Style Training With Ursula K. Leguin, Exercise.1; Part.2

The second part of this first exercise follows similar instructions to the first with the added suggestion that the writer must describe an action or person feeling strong emotion. And to translate – through the movement of the prose- the emotions ( From: Steering the Craft, A 21st Century Guide to Sailing the Sea of Story)

Here, for my second piece of writing following the given instructions, I imagined a scene where a character is engulfed by an all-powerful feeling of grief and must overcome it. I attempted to portray, through the sound and rhythm of my prose, the pain felt by a character upon receiving a tragic news, as well as to make the tension of the moment be felt, and her bravery for powering through it all:

FIGHT!

What went first when the grave news was delivered by Thaltybius was the bottom-half of my face.  My lips hung limply like two pieces of raw flesh glued onto a pristine white dinner plate.  My jaw, incessantly clamped and released in sporadic spasms, quacking loudly, teeth grinding onto one another.  Tears streamed down freely, cascading on the bumps of my cheeks, unrestrained.  Too necessary to be restrained.  My eyes stared out before me at the great nothing, dead.  Two useless globes of grief.  Seeing but not truly seeing.  Present yet not truly present and haunting in their absence.  My mind was elsewhere, with him.

Next, it was my body that gave in.  Crumpling and crashing loudly on the ground like a tree whose trunk has been split open and cruelly chopped down by a Lumberjacks’ unforgiving axe.
Then, I lay there, feeling all the years of held-in pain catch up to me. He had been the only reason I had managed to keep it all stowed within, and now, now…well, now there was nothing.  Only pain, sorrow and an absence that made itself felt.  When I met him, I had been but a lonely little girl, lost and confused in world of infectious folly.  And he had arrived with his smile and blind confidence and he had been there when I needed it, always.  My pillar.  My centre.  My power.
The strength with which I wielded my spear in battle came from the knowledge that he would always be there, waiting with his smile that could launch a thousand armies in his name, had he attempted to use it as a weapon of mass persuasion.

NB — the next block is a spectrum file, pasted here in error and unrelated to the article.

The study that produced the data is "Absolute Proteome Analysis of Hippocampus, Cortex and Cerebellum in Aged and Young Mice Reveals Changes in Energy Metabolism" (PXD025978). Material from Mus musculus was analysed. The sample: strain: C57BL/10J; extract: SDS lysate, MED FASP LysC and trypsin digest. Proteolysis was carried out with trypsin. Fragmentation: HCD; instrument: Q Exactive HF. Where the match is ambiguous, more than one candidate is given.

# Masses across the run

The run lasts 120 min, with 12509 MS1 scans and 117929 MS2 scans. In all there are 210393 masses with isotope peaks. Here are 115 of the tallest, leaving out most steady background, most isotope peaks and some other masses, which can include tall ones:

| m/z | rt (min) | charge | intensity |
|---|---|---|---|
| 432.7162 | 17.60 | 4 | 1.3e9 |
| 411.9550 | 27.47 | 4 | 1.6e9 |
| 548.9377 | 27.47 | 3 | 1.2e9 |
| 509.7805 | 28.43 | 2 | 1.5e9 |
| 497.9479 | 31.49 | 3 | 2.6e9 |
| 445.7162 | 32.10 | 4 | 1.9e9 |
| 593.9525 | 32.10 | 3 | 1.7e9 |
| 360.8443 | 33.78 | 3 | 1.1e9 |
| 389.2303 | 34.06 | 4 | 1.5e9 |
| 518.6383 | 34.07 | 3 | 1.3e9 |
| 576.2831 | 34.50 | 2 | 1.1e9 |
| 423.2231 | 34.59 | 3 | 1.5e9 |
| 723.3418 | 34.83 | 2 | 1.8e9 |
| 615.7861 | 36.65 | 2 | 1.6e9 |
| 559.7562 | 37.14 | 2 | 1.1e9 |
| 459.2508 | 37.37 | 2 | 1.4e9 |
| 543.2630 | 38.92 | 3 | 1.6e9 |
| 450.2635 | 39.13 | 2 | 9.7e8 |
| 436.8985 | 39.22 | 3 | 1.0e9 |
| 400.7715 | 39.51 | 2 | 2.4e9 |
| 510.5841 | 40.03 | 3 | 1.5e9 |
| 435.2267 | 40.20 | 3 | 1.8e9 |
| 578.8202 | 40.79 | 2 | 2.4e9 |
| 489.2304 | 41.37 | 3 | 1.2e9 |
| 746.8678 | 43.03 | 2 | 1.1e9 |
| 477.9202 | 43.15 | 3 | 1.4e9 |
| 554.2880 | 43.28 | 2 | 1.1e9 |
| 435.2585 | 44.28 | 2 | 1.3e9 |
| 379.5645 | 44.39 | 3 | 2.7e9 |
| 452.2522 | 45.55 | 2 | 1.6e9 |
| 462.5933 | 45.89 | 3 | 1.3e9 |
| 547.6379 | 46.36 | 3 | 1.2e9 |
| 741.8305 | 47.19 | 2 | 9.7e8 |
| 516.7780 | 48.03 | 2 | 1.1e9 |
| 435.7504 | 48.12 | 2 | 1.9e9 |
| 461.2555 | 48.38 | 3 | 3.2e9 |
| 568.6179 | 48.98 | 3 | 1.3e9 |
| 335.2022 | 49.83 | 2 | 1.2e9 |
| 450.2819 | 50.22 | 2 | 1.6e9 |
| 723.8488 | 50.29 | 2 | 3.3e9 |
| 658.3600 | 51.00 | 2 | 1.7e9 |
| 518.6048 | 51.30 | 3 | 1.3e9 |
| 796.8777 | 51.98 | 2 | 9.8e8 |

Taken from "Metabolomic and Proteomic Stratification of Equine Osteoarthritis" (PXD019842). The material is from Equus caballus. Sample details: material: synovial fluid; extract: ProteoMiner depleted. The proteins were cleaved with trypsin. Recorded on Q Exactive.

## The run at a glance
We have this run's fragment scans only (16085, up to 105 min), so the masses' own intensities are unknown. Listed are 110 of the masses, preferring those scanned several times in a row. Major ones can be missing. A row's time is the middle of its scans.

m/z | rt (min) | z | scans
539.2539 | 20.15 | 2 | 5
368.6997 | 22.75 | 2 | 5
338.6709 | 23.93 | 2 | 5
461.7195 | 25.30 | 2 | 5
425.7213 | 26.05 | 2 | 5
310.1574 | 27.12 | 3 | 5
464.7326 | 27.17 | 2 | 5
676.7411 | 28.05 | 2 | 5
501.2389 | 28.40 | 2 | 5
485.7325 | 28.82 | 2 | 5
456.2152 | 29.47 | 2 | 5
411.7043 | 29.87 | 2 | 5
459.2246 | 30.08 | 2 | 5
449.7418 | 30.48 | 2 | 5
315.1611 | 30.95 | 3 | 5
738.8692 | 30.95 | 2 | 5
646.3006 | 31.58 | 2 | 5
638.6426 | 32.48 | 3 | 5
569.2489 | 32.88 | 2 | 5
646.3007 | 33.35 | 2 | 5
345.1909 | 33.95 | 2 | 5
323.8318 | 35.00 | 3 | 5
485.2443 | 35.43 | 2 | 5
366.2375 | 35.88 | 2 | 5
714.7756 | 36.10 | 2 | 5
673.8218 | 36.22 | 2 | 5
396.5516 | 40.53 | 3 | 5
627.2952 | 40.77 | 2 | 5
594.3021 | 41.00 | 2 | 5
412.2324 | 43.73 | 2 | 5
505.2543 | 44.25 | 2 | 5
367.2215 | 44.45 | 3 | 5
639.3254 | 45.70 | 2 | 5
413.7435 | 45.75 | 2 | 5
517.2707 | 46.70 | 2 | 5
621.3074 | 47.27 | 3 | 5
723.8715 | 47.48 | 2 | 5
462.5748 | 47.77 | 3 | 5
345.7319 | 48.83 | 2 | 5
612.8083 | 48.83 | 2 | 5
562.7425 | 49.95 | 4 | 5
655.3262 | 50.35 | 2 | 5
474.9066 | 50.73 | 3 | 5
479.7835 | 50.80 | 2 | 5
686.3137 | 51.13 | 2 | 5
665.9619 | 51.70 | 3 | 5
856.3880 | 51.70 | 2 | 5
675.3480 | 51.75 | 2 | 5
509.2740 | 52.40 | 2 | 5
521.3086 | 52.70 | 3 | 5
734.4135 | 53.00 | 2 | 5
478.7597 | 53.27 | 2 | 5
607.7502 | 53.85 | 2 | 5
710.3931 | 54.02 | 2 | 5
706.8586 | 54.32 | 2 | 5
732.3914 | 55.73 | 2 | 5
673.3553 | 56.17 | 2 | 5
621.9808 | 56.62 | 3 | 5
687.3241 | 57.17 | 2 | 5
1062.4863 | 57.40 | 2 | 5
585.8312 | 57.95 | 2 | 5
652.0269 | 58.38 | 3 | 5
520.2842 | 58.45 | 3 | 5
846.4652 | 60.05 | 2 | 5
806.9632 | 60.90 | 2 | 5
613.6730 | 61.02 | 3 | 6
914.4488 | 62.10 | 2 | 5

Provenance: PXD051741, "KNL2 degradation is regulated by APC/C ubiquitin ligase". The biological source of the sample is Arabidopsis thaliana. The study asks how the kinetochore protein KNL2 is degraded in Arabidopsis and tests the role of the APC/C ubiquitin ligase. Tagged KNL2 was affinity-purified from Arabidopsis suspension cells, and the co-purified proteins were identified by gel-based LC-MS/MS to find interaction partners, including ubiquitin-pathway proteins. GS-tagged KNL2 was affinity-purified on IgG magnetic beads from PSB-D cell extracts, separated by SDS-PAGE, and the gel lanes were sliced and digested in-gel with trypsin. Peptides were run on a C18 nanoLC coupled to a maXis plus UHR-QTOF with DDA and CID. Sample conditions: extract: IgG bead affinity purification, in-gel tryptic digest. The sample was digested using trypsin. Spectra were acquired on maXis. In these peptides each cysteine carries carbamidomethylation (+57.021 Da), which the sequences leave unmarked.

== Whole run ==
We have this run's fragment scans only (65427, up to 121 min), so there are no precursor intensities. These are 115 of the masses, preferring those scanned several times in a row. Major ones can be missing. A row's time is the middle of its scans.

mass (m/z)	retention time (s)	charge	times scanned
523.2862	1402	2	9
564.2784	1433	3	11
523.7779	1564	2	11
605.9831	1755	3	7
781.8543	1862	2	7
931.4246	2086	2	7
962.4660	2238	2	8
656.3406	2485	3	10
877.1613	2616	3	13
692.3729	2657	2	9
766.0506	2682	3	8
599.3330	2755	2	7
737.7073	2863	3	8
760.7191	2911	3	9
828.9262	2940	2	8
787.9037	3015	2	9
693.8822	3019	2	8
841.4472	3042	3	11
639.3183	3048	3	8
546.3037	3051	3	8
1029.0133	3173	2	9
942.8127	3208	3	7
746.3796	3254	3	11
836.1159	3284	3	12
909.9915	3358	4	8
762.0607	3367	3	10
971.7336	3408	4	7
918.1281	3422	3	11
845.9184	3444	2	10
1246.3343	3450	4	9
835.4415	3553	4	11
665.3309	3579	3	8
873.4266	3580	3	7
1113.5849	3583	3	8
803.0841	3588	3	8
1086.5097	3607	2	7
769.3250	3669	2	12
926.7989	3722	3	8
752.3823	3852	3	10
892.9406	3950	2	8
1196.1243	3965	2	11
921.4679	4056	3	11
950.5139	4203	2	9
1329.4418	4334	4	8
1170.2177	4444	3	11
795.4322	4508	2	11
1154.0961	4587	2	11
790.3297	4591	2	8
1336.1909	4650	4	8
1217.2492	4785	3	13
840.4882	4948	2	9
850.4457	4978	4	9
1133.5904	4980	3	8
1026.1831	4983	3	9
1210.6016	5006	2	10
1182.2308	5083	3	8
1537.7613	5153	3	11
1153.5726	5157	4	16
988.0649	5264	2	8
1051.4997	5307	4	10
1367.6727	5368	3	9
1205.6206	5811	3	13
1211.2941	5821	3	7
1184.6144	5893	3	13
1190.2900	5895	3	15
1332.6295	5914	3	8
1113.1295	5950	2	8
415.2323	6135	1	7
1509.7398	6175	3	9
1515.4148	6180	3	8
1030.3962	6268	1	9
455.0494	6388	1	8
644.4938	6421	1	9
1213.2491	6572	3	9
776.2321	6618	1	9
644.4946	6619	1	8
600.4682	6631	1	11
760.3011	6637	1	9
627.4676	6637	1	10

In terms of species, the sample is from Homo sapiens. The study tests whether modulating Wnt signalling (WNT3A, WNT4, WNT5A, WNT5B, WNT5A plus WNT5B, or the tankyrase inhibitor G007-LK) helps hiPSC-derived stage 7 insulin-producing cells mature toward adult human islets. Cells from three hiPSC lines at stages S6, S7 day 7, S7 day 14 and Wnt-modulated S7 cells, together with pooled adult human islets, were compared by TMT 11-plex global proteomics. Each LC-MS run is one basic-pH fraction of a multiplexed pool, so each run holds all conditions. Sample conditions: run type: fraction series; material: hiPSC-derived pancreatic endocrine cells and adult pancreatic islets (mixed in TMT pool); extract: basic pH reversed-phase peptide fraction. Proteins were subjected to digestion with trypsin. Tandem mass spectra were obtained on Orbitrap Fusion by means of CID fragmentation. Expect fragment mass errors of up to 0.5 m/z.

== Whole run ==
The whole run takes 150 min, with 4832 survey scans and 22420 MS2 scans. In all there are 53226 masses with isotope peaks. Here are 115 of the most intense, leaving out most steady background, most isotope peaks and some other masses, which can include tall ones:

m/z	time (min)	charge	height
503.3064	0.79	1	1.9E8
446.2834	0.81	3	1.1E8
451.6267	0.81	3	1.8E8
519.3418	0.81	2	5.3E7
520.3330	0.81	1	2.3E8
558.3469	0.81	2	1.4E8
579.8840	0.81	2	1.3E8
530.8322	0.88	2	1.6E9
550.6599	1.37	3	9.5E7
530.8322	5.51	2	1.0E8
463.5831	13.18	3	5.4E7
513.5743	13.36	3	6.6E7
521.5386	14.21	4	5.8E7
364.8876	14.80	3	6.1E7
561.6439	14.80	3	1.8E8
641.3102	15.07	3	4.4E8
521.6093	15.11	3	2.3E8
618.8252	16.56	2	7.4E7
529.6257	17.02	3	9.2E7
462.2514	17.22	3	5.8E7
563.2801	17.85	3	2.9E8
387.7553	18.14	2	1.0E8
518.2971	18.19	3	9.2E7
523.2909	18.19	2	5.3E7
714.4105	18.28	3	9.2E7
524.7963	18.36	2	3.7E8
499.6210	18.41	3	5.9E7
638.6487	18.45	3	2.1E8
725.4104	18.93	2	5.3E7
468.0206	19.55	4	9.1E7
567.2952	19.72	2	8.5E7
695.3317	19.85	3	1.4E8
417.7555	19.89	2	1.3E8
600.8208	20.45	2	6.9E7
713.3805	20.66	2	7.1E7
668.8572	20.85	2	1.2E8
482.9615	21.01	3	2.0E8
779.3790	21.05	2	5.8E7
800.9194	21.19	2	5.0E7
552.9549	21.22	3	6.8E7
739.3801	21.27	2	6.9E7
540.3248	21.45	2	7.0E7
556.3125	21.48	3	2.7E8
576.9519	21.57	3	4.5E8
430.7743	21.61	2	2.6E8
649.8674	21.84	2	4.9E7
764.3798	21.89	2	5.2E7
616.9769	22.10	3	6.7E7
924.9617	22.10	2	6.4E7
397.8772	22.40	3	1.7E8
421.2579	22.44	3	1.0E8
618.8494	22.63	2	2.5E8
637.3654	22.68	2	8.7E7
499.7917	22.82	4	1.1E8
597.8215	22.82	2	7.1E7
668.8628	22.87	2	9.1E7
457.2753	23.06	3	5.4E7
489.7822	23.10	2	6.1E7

Around me I could hear the screams of comrades begging me to get myself together and to quickly devise a new battle plan.  But, their pleas were directed at the wrong person.  The cause that was theirs was no longer mine.  It appeared all so insignificant now.

We had started this war in the name of freedom.  A rebellion against the old ways.  At least, that was the surface of it.  To us, it was an affirmation.  A fight for us to be together.  And now he was dead so it mattered no longer.  I looked up to Bron’seilk who stood by my side and she stared back.  I saw my pain reflected in her eyes. Yet, deep within I saw something else, something different, something I no longer possessed.  Determination.
Bron’seilk forced herself to smile at me and I could see how hard it had been for her to do so.  Her eyes were moist and vibrant.  Ready to pour their content at any instant.
‘Fight!’ she said, ‘Fight for all the lovers of this dreadful world.  Fight to give them a better chance!  And, fight so that this may never happen again!’.  And her words seemed to reverberate within me, as without noticing, without thinking it, my body had abruptly risen to its own two feet.  I maintained my gaze on her for a while.  Then, nodded.  She was right.  I would fight, to my last breath.  With all I had.  And, when all this would be over, I would cry as long as I would need on her shoulder. And, I would lend her mine, for as long as she would need it.

I shifted my focus back to the matter at hand, and immediately began to hatch out new plans[…]

4 thoughts on “Style Training With Ursula K. Leguin, Exercise.1; Part.2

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  1. Umm, you chose a difficult emotion to narrate for something so short. This relies too much on prior knowledge in my opinion, so most readers may not feel anything at all due to lack of information. But let’s assume I, just for the example, had read 10,000 words of this story before this and had come to like and understand the characters, this could have an impact, depending on many factors. But then again, I’m not so sure whether Ursula wants you to ignore coherence for the exercise or not, so if the point of the exercise was to describe that dramatic moment only, then there’s nothing to worry about. It’s just a fact that you cannot feel any sympathy if you don’t know the person well (actually, some people with soft hearts do, but at least my heart is too hard on the surface). I hope you’ll find this useful.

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  2. Yes but here the sound of prose is what matters. Use sound techniques nothing more. The story itself is not the priority. It has to be written in no more than 30 minutes applying the technique she advises. It works for some writers and not for others depending on their own style. It may not be what is best for mine. 🙂

    Liked by 1 person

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